High Line, Manhattan, New York City, New York, USA. Designer: James Corner Field Operations, Diller Scoficio + Renfro, and Piet Oudolf. (Phaidon/Photography by Claire Takacs)
Blooming New York
Charles Waldheim’s Landscape as Urbanism (Princeton University Press $29.95) offers more on the background of the High Line, although it would be worth recommending if only for the epigraph it leads with, from Ludwig Mies van der Rohe: “There are, in fact, no cities any more. It goes on like a forest.” That fascinating, all too telling metaphor dates from 1955, when Times Square was still a paradise of movie palaces with giant billboards, and the old Pennsylvania Station was untouched. According to Waldheim, New York has been “among the most important venues for the development of landscape urbanist practices,” which began with the election of Michael Bloomberg in 2002. That’s when the city began “a decade of landscape-driven urban development projects of international significance.”
After mentioning the “remediation and reconstruction” of the Fresh Kills Landfill on Staten Island, “a heavily programmed urban space” with a park “intended to accommodate ongoing development around the perimeter of its site, while absorbing increasing demands for recreation and tourism,” Waldheim moves on to the High Line, which he calls “a more boutique and pedestrian scale of landscape architecture,” made possible by a community organization’s opposition to a plan to abolish “the abandoned elevated freight railway cutting through Manhattan’s lower west side meat-packing district.” The Friends of the High Line funded an international design competition for the site’s redevelopment as an elevated landscape promenade, reminiscent of Paris’s Promenade Plantée.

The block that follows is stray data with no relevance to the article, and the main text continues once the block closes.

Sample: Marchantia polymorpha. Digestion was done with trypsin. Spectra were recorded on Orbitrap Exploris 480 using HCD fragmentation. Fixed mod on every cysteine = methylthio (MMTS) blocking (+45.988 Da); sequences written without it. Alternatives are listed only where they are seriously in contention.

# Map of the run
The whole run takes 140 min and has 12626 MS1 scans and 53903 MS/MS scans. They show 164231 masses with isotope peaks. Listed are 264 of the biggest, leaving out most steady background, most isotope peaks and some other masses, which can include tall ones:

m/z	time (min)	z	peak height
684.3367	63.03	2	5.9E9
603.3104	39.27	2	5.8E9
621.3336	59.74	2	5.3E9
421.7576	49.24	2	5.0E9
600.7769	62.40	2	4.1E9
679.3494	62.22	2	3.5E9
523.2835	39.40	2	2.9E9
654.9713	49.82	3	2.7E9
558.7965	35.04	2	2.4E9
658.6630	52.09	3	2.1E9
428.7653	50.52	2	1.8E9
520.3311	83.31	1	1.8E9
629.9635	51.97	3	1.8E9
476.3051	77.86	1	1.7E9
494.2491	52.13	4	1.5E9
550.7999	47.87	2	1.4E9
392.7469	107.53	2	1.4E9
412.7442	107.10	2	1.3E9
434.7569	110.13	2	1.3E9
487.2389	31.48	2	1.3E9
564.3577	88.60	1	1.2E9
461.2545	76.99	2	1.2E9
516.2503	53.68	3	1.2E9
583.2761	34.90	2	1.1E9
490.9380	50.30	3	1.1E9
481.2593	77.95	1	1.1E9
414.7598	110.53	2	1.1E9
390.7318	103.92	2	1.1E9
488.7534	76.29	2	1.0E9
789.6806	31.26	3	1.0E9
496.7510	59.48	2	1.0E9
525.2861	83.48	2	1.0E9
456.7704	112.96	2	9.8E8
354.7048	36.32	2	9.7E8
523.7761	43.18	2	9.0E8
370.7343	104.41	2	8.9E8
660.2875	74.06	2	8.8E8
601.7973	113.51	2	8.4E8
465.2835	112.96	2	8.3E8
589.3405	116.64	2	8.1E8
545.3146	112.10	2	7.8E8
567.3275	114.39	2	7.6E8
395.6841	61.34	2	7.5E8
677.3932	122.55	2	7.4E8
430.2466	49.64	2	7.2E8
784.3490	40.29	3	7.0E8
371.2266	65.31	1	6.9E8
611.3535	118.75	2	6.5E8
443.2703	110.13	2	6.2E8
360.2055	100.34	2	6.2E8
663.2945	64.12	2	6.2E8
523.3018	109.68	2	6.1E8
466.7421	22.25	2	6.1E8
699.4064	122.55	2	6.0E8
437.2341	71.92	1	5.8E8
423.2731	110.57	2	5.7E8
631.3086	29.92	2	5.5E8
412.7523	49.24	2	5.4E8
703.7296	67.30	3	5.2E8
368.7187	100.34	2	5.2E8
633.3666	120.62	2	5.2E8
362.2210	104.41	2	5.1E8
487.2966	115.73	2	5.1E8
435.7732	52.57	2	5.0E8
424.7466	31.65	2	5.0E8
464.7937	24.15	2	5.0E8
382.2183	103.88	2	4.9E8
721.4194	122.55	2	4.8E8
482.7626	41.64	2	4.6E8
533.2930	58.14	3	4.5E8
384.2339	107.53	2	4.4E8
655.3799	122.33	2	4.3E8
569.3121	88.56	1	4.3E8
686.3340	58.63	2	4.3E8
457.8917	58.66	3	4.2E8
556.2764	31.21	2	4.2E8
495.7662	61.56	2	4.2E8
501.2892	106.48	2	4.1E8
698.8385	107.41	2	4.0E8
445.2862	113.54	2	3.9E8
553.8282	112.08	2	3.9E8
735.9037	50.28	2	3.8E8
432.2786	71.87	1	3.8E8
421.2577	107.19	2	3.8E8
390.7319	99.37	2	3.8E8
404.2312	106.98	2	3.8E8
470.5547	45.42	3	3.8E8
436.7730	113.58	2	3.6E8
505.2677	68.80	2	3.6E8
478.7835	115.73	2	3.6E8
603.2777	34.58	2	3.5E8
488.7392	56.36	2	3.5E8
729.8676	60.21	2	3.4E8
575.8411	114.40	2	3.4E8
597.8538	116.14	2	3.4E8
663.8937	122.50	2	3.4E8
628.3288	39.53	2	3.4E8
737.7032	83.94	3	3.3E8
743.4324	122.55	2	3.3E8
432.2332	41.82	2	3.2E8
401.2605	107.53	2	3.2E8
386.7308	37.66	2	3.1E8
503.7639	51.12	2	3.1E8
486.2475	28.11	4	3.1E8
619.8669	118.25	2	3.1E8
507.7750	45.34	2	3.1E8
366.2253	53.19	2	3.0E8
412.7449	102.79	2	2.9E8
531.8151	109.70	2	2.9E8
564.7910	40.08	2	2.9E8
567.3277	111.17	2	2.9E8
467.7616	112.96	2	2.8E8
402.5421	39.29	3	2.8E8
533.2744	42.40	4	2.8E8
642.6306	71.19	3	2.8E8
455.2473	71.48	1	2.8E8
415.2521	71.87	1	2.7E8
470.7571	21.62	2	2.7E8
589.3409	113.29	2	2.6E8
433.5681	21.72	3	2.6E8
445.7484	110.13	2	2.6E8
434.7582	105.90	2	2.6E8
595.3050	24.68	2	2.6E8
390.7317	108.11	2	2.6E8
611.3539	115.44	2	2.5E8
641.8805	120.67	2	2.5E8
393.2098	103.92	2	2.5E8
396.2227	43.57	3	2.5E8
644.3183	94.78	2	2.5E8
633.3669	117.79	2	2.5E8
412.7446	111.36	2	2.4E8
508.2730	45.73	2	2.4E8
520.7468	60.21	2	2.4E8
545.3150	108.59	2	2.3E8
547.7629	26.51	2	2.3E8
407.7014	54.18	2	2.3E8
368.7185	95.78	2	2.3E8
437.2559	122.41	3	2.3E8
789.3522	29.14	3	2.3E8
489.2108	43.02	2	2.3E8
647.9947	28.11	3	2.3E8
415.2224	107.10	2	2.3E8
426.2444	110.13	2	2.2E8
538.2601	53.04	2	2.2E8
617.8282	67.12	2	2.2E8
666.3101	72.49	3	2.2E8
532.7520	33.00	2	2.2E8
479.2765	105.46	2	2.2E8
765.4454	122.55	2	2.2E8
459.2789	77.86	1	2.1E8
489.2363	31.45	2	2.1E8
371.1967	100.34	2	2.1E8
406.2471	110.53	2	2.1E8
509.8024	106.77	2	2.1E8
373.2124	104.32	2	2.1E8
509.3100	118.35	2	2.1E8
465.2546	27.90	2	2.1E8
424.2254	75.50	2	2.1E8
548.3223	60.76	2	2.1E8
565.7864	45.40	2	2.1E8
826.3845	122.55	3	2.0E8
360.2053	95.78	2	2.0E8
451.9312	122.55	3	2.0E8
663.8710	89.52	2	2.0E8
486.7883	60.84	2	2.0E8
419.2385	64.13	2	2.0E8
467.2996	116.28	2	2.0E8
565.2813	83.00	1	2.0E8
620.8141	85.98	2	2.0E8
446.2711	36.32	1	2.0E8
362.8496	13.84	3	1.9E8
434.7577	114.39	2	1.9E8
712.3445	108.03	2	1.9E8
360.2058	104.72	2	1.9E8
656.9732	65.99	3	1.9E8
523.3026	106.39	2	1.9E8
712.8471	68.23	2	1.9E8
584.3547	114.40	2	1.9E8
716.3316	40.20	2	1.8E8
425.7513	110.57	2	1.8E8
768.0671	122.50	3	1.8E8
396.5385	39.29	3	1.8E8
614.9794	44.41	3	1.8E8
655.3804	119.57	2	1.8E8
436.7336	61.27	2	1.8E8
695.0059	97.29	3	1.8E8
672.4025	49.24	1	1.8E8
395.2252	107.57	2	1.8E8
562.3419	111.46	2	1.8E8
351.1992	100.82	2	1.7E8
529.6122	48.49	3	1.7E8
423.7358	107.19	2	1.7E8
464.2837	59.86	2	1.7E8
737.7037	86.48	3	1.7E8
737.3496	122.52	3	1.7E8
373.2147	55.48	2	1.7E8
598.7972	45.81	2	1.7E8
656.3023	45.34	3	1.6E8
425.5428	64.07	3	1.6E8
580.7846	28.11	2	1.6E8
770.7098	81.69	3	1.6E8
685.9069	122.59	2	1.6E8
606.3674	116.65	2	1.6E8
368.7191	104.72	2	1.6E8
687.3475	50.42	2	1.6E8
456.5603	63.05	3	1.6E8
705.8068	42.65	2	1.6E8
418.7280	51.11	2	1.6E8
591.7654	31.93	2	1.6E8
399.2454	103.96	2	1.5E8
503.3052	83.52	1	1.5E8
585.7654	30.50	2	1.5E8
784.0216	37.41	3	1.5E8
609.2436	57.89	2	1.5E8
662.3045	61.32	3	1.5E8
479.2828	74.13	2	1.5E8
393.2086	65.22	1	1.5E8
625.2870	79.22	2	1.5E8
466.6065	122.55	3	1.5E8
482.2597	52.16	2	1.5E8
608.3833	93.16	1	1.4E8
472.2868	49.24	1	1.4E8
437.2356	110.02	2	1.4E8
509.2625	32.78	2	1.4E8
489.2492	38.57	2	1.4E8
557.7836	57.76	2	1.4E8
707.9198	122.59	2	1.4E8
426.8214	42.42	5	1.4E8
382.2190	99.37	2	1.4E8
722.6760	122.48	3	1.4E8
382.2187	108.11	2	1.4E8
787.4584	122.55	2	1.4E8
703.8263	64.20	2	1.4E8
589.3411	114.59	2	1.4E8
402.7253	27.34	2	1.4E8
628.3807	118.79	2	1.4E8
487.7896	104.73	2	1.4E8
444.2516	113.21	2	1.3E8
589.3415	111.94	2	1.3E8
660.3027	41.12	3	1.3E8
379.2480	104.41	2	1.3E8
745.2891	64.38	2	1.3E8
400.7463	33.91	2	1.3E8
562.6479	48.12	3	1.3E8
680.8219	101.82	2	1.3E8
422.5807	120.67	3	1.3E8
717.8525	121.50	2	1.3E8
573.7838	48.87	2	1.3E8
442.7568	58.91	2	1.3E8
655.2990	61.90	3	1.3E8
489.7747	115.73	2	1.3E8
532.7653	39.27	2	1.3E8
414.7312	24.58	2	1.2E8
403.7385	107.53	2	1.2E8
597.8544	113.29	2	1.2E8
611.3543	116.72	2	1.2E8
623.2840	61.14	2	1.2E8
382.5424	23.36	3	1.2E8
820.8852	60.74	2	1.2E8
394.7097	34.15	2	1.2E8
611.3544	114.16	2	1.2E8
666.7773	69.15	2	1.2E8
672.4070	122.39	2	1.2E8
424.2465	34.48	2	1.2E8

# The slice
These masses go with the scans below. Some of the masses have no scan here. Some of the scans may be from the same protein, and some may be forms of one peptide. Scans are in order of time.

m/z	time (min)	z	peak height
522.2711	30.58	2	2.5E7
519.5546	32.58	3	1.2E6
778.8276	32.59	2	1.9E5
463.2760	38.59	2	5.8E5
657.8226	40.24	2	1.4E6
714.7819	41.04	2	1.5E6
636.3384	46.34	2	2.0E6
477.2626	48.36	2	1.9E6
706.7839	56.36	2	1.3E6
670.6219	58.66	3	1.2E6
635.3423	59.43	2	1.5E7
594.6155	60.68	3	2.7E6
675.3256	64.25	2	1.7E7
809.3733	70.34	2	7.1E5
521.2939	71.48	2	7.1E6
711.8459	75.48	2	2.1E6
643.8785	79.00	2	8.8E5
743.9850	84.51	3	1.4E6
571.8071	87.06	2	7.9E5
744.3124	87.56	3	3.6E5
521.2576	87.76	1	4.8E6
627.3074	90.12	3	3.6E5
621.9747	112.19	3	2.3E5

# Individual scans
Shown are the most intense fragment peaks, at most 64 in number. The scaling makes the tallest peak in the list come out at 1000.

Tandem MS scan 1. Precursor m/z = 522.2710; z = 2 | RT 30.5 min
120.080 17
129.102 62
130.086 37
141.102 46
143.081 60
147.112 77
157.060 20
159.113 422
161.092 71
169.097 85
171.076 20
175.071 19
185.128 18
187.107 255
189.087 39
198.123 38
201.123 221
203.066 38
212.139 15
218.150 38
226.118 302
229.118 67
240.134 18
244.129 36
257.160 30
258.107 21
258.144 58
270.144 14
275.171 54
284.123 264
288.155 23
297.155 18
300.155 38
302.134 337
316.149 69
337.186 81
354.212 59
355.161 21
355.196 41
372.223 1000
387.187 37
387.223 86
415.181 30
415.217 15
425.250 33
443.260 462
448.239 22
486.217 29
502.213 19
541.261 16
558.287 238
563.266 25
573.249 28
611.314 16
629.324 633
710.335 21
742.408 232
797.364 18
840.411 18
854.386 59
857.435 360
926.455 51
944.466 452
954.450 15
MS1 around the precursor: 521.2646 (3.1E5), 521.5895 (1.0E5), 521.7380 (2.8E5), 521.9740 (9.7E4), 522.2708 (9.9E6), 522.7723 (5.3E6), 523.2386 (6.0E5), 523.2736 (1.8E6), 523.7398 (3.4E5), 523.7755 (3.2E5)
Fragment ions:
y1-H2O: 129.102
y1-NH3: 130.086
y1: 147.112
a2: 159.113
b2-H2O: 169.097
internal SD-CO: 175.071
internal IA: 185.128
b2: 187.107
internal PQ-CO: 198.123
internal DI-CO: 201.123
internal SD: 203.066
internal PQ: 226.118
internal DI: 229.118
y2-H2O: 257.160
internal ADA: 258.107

30 by 30
In Meaghan Kombol’s 30:30 Landscape Architecture (Phaidon $75), 30 of the most renowned landscape architects explore the work of 30 of the world’s top emerging architects. Architecture Today calls 30:30 “a tantalizing glimpse of where the profession may be heading in the future…. Kombol introduces several subtle departures from the standard format that makes this book an altogether more interesting read.”
Along with Catherine Mosbach, George Hargreaves, Martha Schwartz, and Adrian Geuze, 30:30 includes the next generation of designers working in Chile, Mexico, the U.S., Canada, the U.K., China, South Korea, Japan, Australia, Sweden, Spain, France, Germany, and the Netherlands.